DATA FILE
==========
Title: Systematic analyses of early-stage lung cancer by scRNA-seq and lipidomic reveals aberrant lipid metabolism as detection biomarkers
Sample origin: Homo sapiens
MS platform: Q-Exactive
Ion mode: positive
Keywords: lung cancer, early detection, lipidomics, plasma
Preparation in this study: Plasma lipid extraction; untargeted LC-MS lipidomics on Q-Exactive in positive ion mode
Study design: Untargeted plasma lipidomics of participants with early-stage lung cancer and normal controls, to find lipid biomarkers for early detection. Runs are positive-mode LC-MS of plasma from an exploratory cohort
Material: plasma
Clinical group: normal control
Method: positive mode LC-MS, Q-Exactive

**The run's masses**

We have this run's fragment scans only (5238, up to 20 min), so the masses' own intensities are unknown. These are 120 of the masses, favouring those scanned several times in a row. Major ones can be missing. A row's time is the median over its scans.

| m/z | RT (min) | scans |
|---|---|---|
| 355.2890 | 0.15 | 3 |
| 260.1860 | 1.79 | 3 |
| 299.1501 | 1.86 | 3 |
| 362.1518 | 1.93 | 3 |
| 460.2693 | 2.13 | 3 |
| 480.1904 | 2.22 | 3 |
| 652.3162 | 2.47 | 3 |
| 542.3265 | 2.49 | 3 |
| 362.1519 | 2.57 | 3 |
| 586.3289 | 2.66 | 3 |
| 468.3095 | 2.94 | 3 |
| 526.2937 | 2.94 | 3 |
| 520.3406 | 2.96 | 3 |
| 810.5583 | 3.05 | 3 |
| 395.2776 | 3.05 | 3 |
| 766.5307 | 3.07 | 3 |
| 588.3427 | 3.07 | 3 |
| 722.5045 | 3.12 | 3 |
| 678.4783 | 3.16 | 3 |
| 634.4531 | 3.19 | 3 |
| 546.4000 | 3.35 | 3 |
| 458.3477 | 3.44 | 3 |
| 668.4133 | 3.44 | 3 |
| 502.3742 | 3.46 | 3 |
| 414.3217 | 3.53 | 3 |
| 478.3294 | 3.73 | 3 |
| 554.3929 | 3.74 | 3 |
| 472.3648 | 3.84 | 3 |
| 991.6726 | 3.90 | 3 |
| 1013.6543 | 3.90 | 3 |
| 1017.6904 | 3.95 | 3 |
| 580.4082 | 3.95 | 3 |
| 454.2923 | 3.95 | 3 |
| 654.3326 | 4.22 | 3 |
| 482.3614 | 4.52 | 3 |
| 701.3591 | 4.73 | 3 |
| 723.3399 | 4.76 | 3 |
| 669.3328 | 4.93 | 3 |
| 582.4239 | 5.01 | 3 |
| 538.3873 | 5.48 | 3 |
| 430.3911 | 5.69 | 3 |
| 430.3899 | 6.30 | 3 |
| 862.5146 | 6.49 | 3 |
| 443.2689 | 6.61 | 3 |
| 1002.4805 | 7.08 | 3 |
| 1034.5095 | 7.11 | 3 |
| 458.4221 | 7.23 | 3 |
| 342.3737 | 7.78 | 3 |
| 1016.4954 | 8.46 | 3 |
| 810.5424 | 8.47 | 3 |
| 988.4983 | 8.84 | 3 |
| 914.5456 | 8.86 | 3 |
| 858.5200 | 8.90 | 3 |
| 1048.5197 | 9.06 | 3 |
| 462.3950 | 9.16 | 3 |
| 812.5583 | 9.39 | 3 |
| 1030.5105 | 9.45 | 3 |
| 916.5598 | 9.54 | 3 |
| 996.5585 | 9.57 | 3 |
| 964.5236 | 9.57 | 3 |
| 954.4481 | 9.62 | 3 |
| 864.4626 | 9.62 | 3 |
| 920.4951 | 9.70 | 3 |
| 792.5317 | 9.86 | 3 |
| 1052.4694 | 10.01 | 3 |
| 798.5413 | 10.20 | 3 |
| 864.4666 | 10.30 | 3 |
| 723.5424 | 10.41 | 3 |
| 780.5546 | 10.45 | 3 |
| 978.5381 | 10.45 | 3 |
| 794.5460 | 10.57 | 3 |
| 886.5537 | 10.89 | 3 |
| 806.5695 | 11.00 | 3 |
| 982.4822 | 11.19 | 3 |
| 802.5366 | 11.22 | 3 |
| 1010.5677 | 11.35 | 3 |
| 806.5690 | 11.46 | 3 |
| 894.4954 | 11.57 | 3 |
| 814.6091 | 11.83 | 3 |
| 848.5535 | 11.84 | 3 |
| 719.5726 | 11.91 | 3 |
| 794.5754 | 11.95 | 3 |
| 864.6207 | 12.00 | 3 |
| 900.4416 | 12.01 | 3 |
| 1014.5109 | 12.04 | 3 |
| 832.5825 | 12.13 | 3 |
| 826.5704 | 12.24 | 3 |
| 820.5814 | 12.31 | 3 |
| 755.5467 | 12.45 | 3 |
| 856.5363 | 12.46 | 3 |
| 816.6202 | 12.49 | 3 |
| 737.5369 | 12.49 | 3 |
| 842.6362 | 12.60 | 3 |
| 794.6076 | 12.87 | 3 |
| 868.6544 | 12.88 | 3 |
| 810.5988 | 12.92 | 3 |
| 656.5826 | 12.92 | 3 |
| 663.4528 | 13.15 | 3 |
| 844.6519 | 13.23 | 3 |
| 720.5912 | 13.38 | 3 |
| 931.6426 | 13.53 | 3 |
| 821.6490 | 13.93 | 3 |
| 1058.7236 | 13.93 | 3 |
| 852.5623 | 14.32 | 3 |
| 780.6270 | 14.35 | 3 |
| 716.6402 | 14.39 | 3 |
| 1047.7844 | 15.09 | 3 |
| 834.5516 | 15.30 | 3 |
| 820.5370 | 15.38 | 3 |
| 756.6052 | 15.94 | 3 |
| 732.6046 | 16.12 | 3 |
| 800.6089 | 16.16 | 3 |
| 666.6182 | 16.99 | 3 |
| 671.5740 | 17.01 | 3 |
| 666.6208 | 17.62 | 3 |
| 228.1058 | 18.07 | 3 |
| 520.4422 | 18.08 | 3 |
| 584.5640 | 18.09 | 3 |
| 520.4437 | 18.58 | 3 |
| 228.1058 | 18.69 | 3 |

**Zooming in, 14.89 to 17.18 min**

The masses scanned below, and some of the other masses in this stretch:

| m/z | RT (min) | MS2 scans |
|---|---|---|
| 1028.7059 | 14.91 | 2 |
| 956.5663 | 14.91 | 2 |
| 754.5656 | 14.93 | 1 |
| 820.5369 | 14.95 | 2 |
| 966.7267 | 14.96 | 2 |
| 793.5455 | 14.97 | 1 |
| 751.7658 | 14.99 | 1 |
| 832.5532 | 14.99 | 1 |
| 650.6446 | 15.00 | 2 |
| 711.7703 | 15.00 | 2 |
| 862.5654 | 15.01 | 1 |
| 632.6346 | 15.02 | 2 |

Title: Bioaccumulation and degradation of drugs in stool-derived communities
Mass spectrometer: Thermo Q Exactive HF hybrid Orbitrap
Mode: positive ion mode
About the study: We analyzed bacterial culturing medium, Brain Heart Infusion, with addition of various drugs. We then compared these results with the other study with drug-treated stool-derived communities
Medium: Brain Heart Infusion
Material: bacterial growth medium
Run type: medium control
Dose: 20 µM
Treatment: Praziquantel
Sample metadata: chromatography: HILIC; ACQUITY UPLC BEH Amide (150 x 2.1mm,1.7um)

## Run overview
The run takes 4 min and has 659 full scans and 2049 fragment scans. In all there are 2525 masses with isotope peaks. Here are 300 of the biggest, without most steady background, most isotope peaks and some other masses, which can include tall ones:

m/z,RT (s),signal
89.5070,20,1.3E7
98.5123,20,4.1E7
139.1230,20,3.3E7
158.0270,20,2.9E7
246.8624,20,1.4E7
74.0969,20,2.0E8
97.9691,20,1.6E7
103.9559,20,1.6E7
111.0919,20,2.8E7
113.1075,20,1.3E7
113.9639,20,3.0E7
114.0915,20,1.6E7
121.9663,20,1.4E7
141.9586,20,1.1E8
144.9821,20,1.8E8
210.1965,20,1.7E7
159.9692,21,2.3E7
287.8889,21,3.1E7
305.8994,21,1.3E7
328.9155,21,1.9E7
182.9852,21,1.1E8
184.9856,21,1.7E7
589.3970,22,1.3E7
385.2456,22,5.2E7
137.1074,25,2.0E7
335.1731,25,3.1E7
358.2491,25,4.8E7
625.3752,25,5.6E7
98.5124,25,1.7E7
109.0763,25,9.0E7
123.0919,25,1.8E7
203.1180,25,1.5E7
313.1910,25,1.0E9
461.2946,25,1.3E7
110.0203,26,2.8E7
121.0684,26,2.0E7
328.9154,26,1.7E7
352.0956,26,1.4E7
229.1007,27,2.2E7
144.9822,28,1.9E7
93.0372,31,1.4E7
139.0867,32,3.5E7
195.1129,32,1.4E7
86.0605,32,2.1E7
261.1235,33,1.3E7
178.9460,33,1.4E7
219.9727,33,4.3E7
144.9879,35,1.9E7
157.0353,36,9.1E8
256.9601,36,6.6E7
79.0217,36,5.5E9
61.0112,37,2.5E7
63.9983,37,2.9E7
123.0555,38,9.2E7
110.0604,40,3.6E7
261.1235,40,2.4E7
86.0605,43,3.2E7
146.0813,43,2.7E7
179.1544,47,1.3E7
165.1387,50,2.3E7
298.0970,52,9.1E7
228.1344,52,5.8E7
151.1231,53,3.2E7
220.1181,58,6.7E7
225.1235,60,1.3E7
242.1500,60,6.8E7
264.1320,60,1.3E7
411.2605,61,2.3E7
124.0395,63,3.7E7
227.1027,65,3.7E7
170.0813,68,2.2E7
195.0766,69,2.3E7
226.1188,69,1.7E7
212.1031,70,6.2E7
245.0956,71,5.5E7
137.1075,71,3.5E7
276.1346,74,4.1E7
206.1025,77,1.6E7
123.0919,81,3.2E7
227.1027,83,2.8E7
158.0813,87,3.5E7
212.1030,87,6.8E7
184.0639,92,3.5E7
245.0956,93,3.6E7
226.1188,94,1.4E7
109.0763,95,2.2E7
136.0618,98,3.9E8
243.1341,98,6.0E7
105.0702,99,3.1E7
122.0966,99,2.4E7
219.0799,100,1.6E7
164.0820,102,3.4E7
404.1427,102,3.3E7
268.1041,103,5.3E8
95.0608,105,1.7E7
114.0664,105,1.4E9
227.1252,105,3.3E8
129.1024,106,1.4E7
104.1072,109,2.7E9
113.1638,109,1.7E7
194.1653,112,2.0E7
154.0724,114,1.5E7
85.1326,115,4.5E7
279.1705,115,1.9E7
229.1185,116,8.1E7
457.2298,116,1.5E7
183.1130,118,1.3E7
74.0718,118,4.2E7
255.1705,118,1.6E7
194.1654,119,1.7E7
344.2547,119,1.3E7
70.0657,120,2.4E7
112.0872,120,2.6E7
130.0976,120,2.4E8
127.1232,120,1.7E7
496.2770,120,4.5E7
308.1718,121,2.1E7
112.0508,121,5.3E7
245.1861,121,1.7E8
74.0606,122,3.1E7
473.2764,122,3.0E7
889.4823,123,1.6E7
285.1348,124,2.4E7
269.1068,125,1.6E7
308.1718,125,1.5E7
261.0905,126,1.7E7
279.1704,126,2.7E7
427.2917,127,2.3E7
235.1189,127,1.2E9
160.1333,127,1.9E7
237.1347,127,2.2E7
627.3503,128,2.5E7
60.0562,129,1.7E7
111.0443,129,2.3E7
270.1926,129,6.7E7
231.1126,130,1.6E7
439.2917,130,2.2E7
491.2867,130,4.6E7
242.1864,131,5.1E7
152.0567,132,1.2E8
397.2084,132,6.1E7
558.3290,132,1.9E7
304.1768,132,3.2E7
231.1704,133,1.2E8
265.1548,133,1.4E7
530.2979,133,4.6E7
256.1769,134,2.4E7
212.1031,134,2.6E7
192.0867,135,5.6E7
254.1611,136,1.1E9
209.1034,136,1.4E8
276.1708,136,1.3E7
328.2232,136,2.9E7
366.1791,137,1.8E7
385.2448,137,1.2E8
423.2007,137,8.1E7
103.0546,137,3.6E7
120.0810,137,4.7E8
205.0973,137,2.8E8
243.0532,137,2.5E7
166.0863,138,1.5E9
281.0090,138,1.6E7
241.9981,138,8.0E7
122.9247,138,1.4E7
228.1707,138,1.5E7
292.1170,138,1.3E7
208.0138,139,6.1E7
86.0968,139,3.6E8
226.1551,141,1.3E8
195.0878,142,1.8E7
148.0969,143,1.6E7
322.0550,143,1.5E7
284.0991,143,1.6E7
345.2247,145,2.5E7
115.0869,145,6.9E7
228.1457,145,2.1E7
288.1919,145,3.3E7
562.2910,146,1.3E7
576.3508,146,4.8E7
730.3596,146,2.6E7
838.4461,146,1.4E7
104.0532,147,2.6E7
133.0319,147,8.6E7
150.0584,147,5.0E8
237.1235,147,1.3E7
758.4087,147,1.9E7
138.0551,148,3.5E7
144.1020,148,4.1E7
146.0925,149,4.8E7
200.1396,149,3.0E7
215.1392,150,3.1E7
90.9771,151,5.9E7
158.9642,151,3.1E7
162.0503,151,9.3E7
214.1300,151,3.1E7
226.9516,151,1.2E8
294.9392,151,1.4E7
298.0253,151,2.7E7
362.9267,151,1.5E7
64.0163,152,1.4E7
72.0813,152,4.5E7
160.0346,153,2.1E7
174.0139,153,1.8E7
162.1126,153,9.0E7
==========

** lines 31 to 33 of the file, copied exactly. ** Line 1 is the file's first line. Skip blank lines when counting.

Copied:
| 588.3427 | 3.07 | 3 |
| 722.5045 | 3.12 | 3 |
| 678.4783 | 3.16 | 3 |